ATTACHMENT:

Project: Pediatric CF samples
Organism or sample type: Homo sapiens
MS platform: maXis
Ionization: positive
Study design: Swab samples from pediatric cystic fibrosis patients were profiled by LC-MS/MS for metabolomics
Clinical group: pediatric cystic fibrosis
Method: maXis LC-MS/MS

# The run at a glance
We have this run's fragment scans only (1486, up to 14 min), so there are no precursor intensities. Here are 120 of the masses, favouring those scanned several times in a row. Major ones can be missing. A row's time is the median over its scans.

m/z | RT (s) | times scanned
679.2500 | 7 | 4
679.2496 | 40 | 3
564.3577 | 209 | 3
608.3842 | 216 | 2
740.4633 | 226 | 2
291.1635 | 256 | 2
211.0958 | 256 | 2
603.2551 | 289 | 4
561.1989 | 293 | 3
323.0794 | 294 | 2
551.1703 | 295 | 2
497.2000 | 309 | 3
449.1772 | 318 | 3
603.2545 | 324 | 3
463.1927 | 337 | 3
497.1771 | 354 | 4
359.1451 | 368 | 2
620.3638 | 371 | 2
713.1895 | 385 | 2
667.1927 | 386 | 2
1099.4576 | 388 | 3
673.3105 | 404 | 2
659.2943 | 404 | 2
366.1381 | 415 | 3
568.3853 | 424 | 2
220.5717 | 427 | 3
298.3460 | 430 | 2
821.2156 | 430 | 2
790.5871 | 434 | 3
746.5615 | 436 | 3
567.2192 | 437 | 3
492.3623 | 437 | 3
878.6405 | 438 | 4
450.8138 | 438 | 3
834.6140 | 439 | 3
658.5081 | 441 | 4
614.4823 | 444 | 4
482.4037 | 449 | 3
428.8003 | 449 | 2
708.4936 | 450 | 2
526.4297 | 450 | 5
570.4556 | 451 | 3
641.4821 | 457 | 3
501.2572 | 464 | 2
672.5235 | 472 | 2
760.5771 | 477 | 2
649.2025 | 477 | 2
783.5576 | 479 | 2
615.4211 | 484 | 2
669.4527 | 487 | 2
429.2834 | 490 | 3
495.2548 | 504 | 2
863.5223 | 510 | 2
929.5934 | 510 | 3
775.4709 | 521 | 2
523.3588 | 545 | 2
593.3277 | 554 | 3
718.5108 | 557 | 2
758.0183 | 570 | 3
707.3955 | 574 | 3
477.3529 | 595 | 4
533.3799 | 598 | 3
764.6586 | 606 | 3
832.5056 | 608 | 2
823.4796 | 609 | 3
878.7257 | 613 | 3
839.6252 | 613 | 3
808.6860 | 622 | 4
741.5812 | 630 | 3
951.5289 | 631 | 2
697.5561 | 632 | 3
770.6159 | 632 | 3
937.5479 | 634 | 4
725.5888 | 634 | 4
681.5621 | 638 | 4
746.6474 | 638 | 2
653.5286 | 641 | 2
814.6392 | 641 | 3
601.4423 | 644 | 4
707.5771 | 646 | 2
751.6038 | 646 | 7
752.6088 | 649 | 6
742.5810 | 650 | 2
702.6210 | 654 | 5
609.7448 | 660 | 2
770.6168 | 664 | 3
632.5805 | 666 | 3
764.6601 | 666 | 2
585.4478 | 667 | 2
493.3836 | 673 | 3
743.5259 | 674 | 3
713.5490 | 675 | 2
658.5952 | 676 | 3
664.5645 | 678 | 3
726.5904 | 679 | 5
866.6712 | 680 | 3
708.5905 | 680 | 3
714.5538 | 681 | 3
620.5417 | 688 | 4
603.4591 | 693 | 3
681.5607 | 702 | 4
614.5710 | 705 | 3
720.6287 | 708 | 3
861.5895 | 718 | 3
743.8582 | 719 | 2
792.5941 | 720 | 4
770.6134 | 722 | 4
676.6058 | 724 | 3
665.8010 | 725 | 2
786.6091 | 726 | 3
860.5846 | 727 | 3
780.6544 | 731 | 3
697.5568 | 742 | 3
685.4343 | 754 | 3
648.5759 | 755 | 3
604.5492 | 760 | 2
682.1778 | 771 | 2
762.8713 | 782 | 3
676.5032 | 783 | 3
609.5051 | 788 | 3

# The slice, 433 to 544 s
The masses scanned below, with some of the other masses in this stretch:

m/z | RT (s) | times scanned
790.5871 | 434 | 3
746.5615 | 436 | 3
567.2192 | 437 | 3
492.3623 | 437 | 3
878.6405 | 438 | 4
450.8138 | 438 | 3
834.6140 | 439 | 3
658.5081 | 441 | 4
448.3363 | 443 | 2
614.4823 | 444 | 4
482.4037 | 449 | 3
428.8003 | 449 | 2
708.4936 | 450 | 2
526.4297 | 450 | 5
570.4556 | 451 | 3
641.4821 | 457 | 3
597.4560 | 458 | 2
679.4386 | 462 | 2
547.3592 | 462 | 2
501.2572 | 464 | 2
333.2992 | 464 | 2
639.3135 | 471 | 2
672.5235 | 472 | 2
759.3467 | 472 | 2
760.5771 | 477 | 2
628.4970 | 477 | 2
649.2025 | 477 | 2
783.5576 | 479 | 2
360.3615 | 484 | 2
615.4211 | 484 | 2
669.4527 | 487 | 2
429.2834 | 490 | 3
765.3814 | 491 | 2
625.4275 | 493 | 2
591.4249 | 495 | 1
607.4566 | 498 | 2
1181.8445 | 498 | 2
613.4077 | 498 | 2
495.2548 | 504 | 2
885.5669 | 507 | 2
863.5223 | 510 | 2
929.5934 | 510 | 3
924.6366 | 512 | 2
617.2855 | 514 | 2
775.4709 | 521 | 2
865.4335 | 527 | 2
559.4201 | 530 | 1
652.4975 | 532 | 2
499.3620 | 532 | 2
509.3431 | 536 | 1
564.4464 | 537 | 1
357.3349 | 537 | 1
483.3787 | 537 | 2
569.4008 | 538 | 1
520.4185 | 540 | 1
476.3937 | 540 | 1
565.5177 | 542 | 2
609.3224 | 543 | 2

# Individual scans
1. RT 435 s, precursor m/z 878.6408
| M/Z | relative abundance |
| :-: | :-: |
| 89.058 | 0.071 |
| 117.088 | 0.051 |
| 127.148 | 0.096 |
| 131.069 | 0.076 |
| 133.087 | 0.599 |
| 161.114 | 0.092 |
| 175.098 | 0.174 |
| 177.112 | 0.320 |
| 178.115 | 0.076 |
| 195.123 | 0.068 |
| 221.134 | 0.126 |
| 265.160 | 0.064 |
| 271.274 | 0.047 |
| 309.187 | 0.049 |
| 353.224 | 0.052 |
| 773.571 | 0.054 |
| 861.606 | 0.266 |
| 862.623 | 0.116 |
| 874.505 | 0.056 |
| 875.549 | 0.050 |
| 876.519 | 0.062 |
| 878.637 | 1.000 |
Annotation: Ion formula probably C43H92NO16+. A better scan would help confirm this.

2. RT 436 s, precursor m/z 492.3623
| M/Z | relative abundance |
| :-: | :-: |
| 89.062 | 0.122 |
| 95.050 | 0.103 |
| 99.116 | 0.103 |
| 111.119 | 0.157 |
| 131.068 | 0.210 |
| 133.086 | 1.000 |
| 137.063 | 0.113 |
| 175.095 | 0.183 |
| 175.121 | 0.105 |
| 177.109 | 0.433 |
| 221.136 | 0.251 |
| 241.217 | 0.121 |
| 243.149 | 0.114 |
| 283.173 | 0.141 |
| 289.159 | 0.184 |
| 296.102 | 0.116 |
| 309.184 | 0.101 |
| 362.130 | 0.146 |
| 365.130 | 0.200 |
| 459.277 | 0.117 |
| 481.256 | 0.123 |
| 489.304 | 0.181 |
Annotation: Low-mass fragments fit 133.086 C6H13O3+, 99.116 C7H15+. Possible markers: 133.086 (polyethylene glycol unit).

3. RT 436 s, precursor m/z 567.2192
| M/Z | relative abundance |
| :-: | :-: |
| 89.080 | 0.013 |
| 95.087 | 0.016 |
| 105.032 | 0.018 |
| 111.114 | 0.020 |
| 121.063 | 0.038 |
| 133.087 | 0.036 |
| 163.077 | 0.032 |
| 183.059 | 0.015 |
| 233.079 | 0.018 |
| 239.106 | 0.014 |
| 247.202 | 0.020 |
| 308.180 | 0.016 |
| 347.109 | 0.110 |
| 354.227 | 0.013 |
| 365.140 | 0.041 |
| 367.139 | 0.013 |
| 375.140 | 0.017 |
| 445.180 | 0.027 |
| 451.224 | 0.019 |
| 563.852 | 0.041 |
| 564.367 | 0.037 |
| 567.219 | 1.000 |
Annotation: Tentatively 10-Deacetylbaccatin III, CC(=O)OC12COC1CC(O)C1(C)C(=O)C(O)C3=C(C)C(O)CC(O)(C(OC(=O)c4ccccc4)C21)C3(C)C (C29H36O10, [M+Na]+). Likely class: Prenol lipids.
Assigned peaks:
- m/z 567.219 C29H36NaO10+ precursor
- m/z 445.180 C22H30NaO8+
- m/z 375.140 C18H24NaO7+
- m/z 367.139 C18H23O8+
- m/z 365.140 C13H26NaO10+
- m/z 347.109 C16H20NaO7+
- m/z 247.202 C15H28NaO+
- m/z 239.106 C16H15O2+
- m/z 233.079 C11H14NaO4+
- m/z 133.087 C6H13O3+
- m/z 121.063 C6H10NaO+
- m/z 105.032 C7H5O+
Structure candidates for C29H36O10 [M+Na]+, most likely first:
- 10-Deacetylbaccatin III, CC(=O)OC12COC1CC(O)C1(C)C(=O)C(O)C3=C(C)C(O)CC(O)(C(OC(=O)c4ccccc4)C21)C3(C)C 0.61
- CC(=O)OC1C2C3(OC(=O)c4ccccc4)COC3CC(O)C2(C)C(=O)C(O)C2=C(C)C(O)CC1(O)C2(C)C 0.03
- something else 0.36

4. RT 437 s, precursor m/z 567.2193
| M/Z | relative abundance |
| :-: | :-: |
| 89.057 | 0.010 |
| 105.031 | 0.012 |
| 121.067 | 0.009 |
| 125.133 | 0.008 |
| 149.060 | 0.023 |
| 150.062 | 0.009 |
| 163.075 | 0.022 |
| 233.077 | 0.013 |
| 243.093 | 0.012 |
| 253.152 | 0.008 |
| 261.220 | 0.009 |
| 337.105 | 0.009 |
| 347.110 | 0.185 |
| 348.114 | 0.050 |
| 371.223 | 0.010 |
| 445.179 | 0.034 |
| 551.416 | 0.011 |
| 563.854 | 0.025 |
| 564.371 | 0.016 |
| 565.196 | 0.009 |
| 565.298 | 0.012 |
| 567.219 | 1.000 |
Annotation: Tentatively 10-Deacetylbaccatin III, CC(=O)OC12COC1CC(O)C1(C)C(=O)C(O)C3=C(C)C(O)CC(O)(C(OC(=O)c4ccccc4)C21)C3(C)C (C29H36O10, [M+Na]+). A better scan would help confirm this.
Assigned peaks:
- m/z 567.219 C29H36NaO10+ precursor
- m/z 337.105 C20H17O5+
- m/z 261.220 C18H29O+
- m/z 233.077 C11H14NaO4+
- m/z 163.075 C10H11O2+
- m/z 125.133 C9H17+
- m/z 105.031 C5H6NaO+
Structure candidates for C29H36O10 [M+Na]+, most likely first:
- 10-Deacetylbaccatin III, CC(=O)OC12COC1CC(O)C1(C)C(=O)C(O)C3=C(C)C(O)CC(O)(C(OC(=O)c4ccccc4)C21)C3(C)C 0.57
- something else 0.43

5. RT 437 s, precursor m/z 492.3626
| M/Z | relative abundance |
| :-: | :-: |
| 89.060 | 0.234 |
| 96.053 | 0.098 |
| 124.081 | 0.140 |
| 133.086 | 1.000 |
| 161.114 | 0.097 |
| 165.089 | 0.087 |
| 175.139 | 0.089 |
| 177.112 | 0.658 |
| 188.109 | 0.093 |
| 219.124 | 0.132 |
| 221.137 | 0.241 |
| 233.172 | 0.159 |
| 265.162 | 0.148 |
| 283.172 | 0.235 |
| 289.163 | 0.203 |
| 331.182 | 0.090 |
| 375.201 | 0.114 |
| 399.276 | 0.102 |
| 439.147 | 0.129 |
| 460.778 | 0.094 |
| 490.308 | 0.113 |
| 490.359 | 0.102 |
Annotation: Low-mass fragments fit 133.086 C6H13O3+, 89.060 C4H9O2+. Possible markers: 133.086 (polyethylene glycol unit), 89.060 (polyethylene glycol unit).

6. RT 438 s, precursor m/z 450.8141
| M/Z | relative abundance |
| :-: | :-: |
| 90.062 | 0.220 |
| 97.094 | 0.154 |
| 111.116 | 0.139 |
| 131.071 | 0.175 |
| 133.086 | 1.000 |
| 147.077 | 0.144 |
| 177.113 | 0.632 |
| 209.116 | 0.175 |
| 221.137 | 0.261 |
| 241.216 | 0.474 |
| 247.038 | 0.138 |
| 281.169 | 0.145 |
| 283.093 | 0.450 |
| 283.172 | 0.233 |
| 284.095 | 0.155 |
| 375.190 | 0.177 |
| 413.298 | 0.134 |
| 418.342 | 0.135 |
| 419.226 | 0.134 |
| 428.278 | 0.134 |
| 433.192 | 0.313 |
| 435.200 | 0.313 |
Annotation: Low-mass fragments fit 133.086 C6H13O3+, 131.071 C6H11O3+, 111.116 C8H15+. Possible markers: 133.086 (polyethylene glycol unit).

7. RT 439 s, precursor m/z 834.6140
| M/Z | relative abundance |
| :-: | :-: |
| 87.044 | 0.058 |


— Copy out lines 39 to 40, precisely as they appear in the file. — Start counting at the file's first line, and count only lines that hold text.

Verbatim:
790.5871 | 434 | 3
746.5615 | 436 | 3